In my constant dallying with YA fiction, I saw a lot of recommendations for John Green, who writes non-fantasy YA. So Paper Towns
is another one of my random reads. This one worked out better than my last random YA selection; Green has a convincing voice and his teenage protagonists were all likeable enough. While being outside the demographic for the book's characters and audience, the tone of the writing sometimes irritated me, I was able to recognize that this was because I am past the age where penis jokes are a source of endless hilarity, not because of any inherent flaw in the book.
Really, this was kind of a comfort read for anyone who enjoyed John Hughes movies in the 80s. Paper Towns
is about Quentin, your basic nerdy high school senior with his nerd friends, and the hot girl next door who used to be his best friend when they were little. Margo Roth Spiegelman is a sort of Manic Pixie Dream girl, but a slightly disturbed one. She comes through Quentin's bedroom window one night, drags him along on a mission of vengeance against all those who have wronged her (which turns out to be merely a list of petty adolescent grudges: the predictable Cheating Boyfriend, the Undermining Best Friend, etc.), and then, the next day she disappears.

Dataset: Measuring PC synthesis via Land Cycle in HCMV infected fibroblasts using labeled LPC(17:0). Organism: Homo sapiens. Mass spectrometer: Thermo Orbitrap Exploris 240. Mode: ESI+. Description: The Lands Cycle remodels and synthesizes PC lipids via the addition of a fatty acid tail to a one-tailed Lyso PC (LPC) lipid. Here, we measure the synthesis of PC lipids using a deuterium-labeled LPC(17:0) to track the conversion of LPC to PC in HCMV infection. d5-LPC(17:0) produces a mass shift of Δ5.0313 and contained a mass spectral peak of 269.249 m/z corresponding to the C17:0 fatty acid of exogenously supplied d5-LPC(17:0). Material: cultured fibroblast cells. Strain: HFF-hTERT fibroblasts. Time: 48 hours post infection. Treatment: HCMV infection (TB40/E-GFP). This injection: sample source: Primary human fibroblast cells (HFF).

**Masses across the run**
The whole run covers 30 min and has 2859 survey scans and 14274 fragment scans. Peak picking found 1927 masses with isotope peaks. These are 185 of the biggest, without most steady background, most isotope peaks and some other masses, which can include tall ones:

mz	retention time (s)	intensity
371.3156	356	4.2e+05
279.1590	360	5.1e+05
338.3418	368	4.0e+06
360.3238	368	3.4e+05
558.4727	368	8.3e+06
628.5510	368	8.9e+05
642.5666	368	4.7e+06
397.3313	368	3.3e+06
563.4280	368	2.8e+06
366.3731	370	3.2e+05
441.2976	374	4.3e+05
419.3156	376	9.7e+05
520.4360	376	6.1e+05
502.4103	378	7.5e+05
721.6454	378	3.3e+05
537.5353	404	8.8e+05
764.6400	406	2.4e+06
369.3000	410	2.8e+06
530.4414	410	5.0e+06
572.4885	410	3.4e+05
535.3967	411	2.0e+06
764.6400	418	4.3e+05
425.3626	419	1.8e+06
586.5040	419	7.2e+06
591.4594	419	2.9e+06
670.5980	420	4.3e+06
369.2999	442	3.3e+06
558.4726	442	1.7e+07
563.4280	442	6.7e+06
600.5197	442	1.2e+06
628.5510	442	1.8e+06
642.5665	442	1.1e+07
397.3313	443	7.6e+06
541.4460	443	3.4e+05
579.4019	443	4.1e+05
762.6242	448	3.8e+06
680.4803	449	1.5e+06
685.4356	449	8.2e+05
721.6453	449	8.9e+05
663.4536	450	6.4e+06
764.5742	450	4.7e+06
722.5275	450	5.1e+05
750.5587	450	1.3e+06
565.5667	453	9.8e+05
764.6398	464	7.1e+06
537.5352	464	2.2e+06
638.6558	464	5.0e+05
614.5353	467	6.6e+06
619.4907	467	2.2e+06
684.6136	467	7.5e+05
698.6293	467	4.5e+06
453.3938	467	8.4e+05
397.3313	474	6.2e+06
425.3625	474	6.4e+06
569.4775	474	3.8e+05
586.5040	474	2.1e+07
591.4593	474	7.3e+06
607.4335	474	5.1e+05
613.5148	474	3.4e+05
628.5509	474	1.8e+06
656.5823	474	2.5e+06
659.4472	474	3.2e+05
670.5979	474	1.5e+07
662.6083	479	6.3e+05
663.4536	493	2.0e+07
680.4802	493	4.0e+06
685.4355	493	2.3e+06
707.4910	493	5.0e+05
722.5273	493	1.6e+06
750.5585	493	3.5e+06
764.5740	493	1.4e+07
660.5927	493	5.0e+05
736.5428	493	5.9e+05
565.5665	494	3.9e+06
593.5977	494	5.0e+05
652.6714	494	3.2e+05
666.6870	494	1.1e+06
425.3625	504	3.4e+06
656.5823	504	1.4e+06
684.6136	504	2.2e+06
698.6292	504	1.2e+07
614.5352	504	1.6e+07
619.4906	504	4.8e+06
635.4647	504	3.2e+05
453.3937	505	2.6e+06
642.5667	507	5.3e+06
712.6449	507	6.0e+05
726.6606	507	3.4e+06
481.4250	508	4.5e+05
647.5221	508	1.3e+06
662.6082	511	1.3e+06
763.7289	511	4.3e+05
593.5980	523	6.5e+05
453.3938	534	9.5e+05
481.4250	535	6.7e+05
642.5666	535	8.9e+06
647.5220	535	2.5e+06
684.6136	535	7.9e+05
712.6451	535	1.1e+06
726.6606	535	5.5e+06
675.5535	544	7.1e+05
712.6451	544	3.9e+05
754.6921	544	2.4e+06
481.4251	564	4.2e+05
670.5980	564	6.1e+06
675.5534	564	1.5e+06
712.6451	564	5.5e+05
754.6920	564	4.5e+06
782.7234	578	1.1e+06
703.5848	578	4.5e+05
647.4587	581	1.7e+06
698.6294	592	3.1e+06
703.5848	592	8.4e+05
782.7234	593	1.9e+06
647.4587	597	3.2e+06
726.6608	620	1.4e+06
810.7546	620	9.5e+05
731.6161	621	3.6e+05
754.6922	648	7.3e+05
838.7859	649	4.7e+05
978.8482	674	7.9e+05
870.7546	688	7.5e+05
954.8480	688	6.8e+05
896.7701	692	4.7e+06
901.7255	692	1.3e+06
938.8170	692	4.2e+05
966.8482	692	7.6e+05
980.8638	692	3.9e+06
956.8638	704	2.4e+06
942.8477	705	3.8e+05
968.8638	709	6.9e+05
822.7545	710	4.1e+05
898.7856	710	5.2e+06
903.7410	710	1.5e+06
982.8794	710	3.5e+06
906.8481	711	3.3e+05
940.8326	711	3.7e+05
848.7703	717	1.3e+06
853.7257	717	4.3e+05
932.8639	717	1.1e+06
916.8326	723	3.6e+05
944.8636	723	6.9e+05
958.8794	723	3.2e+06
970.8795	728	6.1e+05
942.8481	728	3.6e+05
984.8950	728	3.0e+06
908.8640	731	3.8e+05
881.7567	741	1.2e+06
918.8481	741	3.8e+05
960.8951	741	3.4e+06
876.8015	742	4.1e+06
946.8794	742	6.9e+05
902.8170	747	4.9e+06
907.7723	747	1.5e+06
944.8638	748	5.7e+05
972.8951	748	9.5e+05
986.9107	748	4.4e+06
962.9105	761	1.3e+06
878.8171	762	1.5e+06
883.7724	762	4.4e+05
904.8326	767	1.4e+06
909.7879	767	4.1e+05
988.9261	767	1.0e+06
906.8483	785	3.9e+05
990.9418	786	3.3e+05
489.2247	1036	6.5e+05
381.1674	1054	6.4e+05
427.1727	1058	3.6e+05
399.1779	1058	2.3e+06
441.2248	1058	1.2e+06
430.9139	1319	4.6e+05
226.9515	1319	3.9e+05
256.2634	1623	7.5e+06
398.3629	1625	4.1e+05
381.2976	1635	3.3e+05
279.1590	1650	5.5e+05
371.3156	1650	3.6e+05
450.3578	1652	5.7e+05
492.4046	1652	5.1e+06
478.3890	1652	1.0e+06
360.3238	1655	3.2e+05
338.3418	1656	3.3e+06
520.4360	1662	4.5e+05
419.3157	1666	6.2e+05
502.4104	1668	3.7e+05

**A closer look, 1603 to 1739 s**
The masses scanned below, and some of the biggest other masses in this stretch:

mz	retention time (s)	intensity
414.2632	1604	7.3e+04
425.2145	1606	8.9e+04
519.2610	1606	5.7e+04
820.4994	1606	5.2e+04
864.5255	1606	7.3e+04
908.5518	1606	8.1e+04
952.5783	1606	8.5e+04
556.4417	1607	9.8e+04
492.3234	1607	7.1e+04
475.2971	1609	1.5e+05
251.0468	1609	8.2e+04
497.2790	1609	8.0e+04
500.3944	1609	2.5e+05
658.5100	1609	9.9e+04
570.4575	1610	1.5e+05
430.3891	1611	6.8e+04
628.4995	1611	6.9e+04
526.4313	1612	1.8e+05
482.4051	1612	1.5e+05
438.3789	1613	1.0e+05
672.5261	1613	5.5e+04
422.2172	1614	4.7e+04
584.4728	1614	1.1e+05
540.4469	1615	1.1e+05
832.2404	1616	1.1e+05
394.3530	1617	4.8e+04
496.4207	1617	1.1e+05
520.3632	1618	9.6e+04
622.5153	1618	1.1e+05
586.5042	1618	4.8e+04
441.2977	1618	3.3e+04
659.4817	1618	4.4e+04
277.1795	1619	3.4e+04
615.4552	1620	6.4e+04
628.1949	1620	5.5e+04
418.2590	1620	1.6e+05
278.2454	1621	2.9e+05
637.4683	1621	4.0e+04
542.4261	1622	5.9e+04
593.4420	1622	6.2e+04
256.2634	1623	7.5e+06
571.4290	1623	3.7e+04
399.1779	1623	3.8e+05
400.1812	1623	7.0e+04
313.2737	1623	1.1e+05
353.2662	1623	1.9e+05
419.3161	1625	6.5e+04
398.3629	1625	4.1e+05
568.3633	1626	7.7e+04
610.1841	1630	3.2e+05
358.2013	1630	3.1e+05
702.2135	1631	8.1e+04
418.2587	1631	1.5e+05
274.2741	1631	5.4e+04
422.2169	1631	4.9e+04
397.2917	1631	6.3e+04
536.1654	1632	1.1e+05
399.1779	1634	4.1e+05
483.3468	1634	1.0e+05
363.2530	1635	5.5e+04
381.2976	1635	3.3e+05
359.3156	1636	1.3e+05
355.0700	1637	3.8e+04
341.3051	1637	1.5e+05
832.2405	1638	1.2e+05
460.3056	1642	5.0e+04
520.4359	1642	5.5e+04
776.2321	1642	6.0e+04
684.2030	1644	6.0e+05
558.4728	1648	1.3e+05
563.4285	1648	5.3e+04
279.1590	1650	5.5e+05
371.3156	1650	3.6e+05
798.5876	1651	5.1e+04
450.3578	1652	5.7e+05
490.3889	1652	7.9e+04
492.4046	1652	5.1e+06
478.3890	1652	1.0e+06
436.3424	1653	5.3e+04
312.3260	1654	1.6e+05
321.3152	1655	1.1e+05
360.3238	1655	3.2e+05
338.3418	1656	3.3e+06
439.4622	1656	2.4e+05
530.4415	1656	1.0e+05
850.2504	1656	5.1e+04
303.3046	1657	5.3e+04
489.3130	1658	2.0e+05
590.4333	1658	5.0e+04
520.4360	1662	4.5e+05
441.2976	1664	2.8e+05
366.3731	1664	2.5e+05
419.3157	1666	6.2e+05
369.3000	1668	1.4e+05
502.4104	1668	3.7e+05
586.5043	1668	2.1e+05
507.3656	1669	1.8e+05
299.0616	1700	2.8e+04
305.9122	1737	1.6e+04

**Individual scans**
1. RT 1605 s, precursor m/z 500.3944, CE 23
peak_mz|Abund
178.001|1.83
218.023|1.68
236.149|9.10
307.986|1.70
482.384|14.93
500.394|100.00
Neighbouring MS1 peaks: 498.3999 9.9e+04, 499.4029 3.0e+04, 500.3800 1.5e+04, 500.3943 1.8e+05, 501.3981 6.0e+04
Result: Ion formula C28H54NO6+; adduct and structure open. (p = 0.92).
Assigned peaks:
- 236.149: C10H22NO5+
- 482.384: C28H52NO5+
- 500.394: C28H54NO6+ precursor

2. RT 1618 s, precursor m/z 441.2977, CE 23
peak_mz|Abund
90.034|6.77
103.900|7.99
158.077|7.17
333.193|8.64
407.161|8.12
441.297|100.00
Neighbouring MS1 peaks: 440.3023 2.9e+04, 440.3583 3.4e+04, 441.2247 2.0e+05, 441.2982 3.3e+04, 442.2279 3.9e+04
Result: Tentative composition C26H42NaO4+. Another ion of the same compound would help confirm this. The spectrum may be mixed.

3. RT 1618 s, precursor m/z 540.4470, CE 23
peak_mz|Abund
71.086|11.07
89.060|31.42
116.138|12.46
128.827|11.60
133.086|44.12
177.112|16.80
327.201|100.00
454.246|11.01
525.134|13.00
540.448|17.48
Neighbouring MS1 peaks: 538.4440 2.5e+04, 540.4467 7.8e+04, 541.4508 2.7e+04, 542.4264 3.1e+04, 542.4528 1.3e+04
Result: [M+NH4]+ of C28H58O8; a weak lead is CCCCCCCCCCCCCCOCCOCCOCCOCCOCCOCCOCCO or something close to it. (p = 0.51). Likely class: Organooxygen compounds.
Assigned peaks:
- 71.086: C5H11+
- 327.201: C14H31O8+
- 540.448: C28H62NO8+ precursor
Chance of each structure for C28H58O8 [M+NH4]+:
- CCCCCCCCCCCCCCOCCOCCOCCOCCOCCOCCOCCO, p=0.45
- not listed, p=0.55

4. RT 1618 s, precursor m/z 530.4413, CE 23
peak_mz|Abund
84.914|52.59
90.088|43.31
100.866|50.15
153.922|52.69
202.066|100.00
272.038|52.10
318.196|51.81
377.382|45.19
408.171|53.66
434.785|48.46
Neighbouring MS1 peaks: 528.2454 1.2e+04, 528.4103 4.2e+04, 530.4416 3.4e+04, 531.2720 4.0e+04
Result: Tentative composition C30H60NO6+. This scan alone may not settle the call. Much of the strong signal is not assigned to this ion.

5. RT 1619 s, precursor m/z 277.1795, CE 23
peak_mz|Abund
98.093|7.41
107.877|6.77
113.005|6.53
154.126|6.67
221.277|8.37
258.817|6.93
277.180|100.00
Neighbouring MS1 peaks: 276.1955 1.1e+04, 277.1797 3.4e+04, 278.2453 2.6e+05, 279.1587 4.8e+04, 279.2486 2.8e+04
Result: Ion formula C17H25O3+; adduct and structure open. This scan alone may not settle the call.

The rest of the book involves Quentin trying to figure out where Margo went, while simultaneously realizing things about himself and his friends. His friends also grow and change over the course of the book, all of them awkwardly emerging from dorky adolescence into the beginnings of adult self-awareness. But although there are moments of depth and poignancy, this is more teen caper than Dickensian bildungsroman
; the characters only occasionally stop for a little self-reflection in between prom angst, malicious practical jokes, parties, and finally a road trip to New York, destination: Margo, and the "paper town" of the title.
I enjoyed Paper Towns
and would probably become a John Green fan if I were younger, but it's kind of like The Breakfast Club
: a bunch of teenagers on a journey to self-discovery is more interesting when you are a teenager. That said, I liked the balance of each character's development: the Nice Guy, the nerd, the girl-crazy dork, the Pretty Girl, and the Manic Pixie Dream Girl, are all more than those labels, and each one has something to contribute to the narrative.
I found Margo to be the least sympathetic character in the book, though it's fitting as she's the "MacGuffin" of the book, so her character turns out to be the least accessible in the end:
The fundamental mistake I had always made—and that she had, in fairness, always led me to make—was this: Margo was not a miracle. She was not an adventure. She was not a fine and precious thing. She was a girl.
3.5 stars, which I'm rounding to 4 'cause I would have liked it more when I was the right age to appreciate it and think it was profound and heartwarming and bittersweet, etc.